See also: Insurtech Startups Are Doing It Again!
Beyond property insurance, in a market with reduced access to reinsurance and continuing claims inflation, specialty insurers and brokers continue to take share from the admitted market. Commercial carriers with outsized E&S lines continue to outperform carriers in admitted segments. KNSL, a pure-play E&S carrier (and therefore not part of our index) trades at >2.5x the earnings multiple of our legacy carrier index. As we’ve written about before, it’s up ~60% YTD through Q3 and points to a long-term shift toward specialty risk and niche commercial underwriting expertise. Commercial rates continued to increase in Q3, though the pace of rate growth decelerated sequentially, possibly pointing to more stability for carriers in the quarters ahead.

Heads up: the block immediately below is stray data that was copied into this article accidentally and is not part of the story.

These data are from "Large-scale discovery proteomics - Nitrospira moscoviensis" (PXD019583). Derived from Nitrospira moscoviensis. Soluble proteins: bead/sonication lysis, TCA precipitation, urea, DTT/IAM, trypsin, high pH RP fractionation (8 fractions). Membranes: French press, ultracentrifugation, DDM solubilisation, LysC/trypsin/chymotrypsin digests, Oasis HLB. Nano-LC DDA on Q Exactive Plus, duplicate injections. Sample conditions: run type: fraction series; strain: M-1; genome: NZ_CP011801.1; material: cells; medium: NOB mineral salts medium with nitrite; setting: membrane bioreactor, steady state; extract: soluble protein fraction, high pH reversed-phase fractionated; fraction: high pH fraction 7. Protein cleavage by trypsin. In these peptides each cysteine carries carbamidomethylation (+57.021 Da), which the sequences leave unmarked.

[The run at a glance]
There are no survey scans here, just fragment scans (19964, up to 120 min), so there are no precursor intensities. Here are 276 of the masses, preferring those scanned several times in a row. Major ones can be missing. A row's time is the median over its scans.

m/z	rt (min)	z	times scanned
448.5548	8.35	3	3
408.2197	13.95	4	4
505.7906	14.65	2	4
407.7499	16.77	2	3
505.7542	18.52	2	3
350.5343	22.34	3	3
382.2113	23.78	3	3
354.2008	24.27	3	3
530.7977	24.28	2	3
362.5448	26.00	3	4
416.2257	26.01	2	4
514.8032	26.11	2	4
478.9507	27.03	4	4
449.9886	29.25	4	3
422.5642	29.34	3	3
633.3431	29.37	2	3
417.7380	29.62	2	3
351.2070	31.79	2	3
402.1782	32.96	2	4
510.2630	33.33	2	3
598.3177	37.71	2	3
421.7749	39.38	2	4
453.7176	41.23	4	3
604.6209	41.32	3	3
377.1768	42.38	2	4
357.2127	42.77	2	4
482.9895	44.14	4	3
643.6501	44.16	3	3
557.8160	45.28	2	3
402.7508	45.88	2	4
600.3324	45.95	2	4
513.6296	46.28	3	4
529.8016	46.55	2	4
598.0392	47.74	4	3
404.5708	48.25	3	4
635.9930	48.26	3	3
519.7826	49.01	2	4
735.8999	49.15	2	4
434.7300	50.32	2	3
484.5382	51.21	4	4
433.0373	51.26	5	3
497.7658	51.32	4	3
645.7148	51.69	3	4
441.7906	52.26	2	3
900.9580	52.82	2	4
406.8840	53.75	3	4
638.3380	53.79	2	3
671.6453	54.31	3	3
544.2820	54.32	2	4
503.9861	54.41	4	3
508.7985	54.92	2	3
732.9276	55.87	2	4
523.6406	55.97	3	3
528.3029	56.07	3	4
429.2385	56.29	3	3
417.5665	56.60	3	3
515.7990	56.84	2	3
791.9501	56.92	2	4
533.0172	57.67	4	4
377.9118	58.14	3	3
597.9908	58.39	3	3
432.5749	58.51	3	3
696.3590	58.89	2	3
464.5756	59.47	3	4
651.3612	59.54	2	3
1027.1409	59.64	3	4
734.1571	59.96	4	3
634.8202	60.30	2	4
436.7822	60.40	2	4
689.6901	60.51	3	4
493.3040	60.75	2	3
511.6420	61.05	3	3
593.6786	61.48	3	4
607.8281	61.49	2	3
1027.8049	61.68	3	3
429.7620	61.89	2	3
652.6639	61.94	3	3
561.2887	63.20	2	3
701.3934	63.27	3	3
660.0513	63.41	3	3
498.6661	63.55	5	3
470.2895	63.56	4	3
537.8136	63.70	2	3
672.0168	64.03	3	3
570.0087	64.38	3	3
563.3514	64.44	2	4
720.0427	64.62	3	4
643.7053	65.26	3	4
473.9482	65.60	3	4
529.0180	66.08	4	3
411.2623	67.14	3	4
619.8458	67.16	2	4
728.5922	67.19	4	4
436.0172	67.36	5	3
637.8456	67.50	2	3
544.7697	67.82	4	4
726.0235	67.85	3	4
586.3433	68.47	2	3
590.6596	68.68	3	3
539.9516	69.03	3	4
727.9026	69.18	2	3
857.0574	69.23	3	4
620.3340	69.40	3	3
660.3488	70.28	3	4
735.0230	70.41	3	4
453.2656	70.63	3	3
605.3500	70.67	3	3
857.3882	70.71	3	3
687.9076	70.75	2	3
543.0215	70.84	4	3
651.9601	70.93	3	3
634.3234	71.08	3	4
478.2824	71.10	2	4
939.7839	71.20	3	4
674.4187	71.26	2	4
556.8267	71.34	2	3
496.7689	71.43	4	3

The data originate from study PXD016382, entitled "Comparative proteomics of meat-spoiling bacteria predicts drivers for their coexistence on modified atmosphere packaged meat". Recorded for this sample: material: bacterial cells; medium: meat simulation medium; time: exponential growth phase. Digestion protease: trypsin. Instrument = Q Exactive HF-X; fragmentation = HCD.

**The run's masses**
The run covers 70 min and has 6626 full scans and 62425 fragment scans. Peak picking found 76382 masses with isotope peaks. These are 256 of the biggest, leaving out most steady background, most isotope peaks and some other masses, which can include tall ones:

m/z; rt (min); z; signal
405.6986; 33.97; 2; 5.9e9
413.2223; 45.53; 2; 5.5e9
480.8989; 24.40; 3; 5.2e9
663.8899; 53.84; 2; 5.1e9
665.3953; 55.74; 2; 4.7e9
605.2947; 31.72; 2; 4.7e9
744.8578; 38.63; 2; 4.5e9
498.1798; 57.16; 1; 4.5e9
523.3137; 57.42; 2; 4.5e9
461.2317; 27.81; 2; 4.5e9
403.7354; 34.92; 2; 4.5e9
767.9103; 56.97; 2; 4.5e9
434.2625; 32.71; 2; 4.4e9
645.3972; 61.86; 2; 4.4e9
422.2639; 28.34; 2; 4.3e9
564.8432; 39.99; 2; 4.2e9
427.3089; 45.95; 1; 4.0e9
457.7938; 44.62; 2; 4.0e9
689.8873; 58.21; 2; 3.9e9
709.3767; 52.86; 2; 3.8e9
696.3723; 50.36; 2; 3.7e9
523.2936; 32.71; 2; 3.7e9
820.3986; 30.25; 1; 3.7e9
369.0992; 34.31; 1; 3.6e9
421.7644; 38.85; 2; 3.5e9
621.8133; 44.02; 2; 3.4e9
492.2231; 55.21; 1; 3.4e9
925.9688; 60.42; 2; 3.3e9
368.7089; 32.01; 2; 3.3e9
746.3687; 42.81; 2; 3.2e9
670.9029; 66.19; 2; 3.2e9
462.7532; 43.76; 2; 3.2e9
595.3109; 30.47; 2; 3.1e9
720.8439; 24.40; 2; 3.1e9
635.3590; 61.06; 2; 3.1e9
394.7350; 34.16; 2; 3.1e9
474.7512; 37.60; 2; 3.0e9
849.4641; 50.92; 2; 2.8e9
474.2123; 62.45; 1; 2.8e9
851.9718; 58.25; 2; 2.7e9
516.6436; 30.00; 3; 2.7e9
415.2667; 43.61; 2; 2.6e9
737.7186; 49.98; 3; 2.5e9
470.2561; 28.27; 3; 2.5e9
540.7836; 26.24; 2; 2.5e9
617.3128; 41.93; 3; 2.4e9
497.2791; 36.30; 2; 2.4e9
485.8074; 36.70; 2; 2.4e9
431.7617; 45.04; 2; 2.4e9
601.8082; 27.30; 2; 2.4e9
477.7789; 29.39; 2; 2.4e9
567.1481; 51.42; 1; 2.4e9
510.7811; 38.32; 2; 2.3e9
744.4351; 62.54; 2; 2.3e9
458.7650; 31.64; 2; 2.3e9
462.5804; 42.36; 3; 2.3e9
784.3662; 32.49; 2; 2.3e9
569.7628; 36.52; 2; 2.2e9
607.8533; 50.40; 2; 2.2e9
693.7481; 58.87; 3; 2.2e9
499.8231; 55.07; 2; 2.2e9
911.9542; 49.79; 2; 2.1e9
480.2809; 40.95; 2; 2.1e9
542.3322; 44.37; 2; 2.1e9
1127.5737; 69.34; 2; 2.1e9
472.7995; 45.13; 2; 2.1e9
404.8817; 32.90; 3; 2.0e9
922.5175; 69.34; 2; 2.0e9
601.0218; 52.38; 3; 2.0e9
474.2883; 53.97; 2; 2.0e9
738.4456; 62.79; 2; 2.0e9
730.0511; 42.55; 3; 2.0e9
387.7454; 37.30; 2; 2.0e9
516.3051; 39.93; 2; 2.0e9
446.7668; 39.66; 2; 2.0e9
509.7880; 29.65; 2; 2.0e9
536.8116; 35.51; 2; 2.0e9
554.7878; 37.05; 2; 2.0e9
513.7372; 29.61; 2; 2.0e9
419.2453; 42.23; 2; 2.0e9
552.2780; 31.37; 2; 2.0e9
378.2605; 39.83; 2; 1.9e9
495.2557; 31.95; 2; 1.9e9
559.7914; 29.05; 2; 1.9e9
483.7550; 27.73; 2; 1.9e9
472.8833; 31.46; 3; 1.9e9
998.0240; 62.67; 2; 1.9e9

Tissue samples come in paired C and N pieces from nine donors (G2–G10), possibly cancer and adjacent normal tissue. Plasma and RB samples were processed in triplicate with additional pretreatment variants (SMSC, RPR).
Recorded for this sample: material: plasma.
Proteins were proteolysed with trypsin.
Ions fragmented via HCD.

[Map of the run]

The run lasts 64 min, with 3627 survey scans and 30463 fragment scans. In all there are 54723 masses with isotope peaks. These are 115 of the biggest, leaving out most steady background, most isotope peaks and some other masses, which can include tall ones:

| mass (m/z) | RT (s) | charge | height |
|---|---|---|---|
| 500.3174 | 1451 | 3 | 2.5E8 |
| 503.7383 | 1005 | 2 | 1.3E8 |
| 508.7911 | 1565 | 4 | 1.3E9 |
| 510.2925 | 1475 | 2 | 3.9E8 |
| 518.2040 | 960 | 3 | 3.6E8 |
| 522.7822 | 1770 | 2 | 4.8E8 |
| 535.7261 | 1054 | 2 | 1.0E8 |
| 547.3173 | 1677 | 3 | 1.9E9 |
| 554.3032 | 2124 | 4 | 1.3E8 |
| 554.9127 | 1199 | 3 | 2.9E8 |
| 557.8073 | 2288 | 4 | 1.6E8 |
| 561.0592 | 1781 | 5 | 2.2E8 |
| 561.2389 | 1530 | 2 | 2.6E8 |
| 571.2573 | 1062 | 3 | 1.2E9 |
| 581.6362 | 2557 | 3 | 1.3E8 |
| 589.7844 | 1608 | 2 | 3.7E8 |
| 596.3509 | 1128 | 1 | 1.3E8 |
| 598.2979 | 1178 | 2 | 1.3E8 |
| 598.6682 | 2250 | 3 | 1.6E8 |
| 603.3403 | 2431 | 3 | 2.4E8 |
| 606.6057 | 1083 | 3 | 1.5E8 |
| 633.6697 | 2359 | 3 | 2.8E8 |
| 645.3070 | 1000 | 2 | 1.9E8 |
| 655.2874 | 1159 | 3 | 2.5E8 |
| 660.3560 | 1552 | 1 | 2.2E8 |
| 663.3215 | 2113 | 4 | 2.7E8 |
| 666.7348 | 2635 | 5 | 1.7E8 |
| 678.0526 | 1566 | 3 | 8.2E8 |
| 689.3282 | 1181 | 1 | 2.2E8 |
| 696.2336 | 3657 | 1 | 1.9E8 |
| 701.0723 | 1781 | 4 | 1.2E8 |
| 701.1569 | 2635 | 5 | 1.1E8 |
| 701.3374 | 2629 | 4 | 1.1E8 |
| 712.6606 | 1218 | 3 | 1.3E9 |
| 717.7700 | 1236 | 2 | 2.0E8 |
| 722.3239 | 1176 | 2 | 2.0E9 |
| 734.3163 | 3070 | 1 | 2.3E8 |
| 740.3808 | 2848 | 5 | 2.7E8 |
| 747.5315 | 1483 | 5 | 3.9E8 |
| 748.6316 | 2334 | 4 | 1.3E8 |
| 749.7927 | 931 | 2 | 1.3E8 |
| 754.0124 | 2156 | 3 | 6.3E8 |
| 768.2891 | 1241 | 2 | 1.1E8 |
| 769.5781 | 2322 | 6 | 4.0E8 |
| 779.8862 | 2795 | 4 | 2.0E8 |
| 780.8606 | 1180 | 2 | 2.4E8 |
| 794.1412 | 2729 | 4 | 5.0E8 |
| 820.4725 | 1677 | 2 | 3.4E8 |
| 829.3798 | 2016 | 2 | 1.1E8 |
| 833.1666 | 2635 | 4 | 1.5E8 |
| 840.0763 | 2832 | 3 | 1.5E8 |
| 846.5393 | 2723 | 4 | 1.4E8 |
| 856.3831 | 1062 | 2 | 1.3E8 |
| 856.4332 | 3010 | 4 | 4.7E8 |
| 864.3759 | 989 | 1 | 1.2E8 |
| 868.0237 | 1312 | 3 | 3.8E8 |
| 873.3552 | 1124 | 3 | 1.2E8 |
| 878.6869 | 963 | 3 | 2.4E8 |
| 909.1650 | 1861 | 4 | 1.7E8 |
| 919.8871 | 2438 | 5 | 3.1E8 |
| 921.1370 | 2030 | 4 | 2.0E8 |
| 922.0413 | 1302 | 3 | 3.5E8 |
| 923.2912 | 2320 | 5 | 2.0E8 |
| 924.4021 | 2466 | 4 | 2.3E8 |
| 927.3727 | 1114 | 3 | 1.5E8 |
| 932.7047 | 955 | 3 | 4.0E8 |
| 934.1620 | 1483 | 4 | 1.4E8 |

As a reminder, the purpose of this brief (and oversimplified) analysis is to share high-level trends for insurtech investors, and not to comment definitively on valuations or market expectations. That said, we believe it will be instructive to see how insurance equities fare in Q4, and we note that insurtech carriers appear to be struggling from similar macro trends that are affecting the P&C industry at large. Whatever happens, it is clear that controlling property losses will continue to take on increasing importance for both legacy carriers and digital challengers.